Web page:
Drunk Driver Admits Fault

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Schlictemeier Sentencing Set For March

By Joe Foreman, Editor

    The drunk driver that killed four motorcyclists last summer on Interstate 29 has pleaded guilty to four counts of vehicular homicide.
    Andrew Schlictemeier, 22, of Murray, Neb., is scheduled to be sentenced March 24 in Harrison County District Court. Under a plea agreement, he faces a penalty of up to 25 years in prison on each of the four counts. The Harrison County Attorney’s Office is asking for a 50-year sentence, but Schlictemeier could be paroled in 10 to 20 years.
    On Aug. 9, 2010, Schlictemeier was driving a northbound pickup truck through an Interstate 29 construction zone near Little Sioux. His vehicle veered across the center line into oncoming traffic and collided with four southbound motorcyclists – Dale E. Aspedon, 49, of Glenwood; Dennis E. Chaney, 62, of Glenwood; Steven L. Benscoter, 62, of Pacific Junction; and Jay C. Bock, 48, of Omaha. The four cyclists, who were returning home from a motorcycle rally in Sturgis, S.D., all died from injuries sustained in the collision. Schlictemeier was treated for non life- threatening injuries before being arrested.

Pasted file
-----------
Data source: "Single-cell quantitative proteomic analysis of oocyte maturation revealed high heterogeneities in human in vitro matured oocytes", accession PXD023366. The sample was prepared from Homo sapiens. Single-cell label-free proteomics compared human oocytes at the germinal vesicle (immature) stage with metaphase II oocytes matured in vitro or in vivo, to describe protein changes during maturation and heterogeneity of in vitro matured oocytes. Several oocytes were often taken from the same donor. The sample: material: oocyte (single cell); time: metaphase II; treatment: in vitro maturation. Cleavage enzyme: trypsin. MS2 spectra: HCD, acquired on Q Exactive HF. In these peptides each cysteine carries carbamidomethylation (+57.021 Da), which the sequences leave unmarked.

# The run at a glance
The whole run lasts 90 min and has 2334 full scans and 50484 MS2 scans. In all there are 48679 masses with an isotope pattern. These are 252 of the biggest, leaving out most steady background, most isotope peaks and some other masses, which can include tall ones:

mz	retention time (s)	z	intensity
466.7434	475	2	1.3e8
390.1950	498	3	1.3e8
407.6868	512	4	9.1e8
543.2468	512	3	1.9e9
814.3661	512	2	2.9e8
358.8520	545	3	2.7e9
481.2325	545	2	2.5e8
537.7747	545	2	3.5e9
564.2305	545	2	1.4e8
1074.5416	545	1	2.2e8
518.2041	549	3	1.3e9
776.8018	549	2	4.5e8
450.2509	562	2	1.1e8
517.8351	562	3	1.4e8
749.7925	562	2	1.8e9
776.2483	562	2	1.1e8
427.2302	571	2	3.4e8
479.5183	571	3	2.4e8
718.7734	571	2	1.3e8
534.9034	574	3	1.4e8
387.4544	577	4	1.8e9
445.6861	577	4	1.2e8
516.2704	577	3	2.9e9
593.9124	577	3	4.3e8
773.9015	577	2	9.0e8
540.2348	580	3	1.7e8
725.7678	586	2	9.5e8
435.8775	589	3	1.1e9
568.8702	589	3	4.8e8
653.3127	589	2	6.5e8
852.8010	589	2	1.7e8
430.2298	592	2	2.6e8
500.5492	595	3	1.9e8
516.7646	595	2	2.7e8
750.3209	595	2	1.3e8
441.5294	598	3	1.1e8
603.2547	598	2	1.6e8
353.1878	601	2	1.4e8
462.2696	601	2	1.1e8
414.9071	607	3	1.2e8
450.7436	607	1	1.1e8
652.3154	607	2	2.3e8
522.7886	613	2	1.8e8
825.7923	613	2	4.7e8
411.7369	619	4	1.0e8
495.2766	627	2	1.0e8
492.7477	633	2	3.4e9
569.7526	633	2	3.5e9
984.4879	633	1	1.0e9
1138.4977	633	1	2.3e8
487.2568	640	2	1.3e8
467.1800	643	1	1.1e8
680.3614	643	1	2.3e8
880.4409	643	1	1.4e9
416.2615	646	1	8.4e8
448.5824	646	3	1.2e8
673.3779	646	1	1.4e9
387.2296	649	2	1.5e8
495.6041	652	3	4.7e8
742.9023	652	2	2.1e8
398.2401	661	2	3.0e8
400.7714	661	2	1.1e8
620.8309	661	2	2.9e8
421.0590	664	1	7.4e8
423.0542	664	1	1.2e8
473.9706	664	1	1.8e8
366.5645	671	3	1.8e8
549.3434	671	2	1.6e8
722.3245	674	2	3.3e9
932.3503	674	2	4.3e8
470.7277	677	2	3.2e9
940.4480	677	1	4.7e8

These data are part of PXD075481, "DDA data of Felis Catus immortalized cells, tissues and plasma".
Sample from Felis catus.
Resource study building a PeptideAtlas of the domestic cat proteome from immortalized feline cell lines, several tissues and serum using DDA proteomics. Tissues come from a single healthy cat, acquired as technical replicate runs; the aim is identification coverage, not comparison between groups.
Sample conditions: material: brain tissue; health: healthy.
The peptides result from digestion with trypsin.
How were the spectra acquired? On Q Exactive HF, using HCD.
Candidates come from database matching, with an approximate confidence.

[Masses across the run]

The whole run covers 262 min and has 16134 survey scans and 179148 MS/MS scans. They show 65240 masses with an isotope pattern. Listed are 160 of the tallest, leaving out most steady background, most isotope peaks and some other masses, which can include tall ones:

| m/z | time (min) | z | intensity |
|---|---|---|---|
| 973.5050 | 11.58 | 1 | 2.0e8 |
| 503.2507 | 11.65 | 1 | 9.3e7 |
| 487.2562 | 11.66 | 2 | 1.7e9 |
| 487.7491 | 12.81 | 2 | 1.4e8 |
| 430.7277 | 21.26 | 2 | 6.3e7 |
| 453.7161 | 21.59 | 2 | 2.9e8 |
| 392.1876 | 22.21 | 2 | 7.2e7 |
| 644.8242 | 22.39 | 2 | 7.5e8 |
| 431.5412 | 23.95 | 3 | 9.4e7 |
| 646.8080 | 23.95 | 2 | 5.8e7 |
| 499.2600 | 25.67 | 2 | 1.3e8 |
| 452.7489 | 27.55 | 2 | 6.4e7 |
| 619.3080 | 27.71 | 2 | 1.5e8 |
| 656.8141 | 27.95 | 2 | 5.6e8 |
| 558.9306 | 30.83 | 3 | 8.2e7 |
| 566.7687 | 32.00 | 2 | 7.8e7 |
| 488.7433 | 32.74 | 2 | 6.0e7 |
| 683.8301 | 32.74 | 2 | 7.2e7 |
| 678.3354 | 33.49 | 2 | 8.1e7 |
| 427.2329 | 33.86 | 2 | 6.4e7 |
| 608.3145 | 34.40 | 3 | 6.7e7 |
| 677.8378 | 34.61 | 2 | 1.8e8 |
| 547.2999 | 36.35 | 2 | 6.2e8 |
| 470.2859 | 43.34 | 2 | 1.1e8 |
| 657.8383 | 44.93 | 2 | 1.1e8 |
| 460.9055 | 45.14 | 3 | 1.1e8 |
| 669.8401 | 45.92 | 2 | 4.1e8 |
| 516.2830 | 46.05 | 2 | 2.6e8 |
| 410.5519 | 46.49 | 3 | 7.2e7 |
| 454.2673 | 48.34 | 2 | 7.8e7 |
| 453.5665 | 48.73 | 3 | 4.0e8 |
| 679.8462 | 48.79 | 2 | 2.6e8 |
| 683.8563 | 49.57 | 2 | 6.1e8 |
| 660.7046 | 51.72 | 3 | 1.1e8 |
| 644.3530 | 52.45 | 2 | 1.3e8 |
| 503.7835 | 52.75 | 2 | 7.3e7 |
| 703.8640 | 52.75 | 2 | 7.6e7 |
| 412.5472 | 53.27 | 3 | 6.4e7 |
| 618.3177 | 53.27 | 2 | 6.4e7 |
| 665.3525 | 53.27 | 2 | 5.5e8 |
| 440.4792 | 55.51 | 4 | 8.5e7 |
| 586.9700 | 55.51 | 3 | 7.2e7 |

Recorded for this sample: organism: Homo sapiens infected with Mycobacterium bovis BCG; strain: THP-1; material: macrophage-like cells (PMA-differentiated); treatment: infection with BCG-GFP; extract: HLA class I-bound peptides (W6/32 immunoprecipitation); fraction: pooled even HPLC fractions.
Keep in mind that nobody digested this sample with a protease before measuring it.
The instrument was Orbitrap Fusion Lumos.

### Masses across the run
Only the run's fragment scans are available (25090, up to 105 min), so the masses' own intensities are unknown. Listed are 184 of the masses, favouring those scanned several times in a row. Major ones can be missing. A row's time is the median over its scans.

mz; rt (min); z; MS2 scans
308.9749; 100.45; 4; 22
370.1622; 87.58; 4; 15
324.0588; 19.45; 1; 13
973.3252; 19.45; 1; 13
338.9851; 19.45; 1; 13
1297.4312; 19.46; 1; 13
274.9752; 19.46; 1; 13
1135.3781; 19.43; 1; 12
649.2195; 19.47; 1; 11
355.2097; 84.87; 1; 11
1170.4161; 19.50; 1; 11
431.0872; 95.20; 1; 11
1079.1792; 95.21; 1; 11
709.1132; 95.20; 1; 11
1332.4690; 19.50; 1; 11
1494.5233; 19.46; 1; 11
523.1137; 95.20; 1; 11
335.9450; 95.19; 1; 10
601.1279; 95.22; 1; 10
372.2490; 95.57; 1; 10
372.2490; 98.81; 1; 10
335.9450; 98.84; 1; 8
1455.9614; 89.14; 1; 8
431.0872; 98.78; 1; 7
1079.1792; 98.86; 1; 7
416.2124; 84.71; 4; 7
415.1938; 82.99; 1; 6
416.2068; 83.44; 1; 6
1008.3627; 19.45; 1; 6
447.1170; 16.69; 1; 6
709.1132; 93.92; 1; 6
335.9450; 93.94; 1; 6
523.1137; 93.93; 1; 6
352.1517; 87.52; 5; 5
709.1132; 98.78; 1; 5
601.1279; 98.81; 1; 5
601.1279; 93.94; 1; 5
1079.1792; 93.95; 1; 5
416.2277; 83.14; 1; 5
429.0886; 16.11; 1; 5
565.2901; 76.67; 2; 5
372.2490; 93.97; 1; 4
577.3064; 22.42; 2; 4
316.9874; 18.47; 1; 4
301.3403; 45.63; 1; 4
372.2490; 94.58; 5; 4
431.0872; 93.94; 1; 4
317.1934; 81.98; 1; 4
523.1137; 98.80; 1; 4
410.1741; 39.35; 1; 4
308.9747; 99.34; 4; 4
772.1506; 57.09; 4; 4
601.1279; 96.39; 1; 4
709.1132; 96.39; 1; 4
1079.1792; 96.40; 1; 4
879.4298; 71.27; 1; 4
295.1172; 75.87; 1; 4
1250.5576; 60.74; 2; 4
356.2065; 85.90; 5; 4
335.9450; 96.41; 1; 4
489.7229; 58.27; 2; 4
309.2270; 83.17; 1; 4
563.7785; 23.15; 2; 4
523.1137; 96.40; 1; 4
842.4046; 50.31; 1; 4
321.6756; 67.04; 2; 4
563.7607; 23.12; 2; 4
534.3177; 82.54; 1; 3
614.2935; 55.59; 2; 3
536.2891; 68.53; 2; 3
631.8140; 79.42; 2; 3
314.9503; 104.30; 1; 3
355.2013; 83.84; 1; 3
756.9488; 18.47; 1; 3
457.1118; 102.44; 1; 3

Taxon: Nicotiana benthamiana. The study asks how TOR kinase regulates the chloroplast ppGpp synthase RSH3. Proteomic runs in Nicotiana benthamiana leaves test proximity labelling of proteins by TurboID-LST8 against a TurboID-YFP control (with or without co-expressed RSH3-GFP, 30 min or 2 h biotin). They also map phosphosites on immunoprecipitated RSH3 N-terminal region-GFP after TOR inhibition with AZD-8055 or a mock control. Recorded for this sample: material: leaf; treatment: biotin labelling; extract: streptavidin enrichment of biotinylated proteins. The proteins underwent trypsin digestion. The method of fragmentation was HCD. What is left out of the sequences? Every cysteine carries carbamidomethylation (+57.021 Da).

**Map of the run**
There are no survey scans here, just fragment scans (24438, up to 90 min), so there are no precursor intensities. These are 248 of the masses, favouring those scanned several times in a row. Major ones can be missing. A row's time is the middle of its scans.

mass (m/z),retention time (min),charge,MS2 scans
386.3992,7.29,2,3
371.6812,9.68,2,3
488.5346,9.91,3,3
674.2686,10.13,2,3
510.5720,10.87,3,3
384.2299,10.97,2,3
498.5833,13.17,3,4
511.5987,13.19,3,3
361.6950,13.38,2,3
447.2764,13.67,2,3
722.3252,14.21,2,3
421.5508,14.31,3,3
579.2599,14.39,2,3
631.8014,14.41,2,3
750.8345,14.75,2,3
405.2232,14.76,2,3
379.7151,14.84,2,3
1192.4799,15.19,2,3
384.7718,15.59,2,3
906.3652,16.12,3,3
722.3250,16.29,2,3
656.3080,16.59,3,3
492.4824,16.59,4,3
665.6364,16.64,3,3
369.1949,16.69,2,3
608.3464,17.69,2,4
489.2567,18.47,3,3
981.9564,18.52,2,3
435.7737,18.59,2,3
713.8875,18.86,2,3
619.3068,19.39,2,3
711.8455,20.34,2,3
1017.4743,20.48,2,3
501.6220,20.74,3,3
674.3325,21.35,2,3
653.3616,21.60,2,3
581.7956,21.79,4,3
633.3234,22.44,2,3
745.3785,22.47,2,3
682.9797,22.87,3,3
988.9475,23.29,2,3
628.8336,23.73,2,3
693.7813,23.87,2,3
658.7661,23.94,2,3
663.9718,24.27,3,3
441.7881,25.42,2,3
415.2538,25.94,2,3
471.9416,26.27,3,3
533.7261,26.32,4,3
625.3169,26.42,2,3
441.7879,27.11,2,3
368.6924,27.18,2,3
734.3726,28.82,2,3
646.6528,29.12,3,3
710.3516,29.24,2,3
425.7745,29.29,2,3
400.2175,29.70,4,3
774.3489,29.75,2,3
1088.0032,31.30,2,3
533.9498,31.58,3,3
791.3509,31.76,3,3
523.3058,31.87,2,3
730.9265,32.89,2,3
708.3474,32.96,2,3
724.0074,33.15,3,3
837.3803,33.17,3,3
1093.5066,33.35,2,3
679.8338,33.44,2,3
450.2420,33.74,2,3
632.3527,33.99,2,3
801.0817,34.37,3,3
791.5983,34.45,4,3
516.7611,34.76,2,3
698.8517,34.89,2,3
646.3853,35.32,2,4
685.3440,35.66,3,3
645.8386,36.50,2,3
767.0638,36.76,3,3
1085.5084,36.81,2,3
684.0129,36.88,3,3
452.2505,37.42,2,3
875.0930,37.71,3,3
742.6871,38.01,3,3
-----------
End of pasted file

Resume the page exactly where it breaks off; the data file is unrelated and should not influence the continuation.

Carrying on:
An investigation by the Iowa State Patrol determined that Schlictemeier’s blood-alcohol level at the time of the collision was 0.373, more than four times the legal limit.
    At a court appearance Thursday before District  Court Judge Jeffrey Larson, Schlictemeier admitted fault in the fatal collision.
    “I will forever be remorseful,” he said.
    Schlictemeier mentioned Aspedon, Chaney, Benscoter and Bock by name in describing what happened on Aug. 9.
    “I became intoxicated and drove my vehicle north on Interstate 29, crossed the center line, and came into contact with (victims), resulting in all four fatalities,” Schlictemeier told Judge Larson.
    Chaney, Aspedon and Benscoter were active members of Harvey T. Rimel American Legion Post 141 in Glenwood. They rode with the Legion Riders, a group of motorcyclists known for offering visible support at the funerals and memorial services for military personnel and veterans.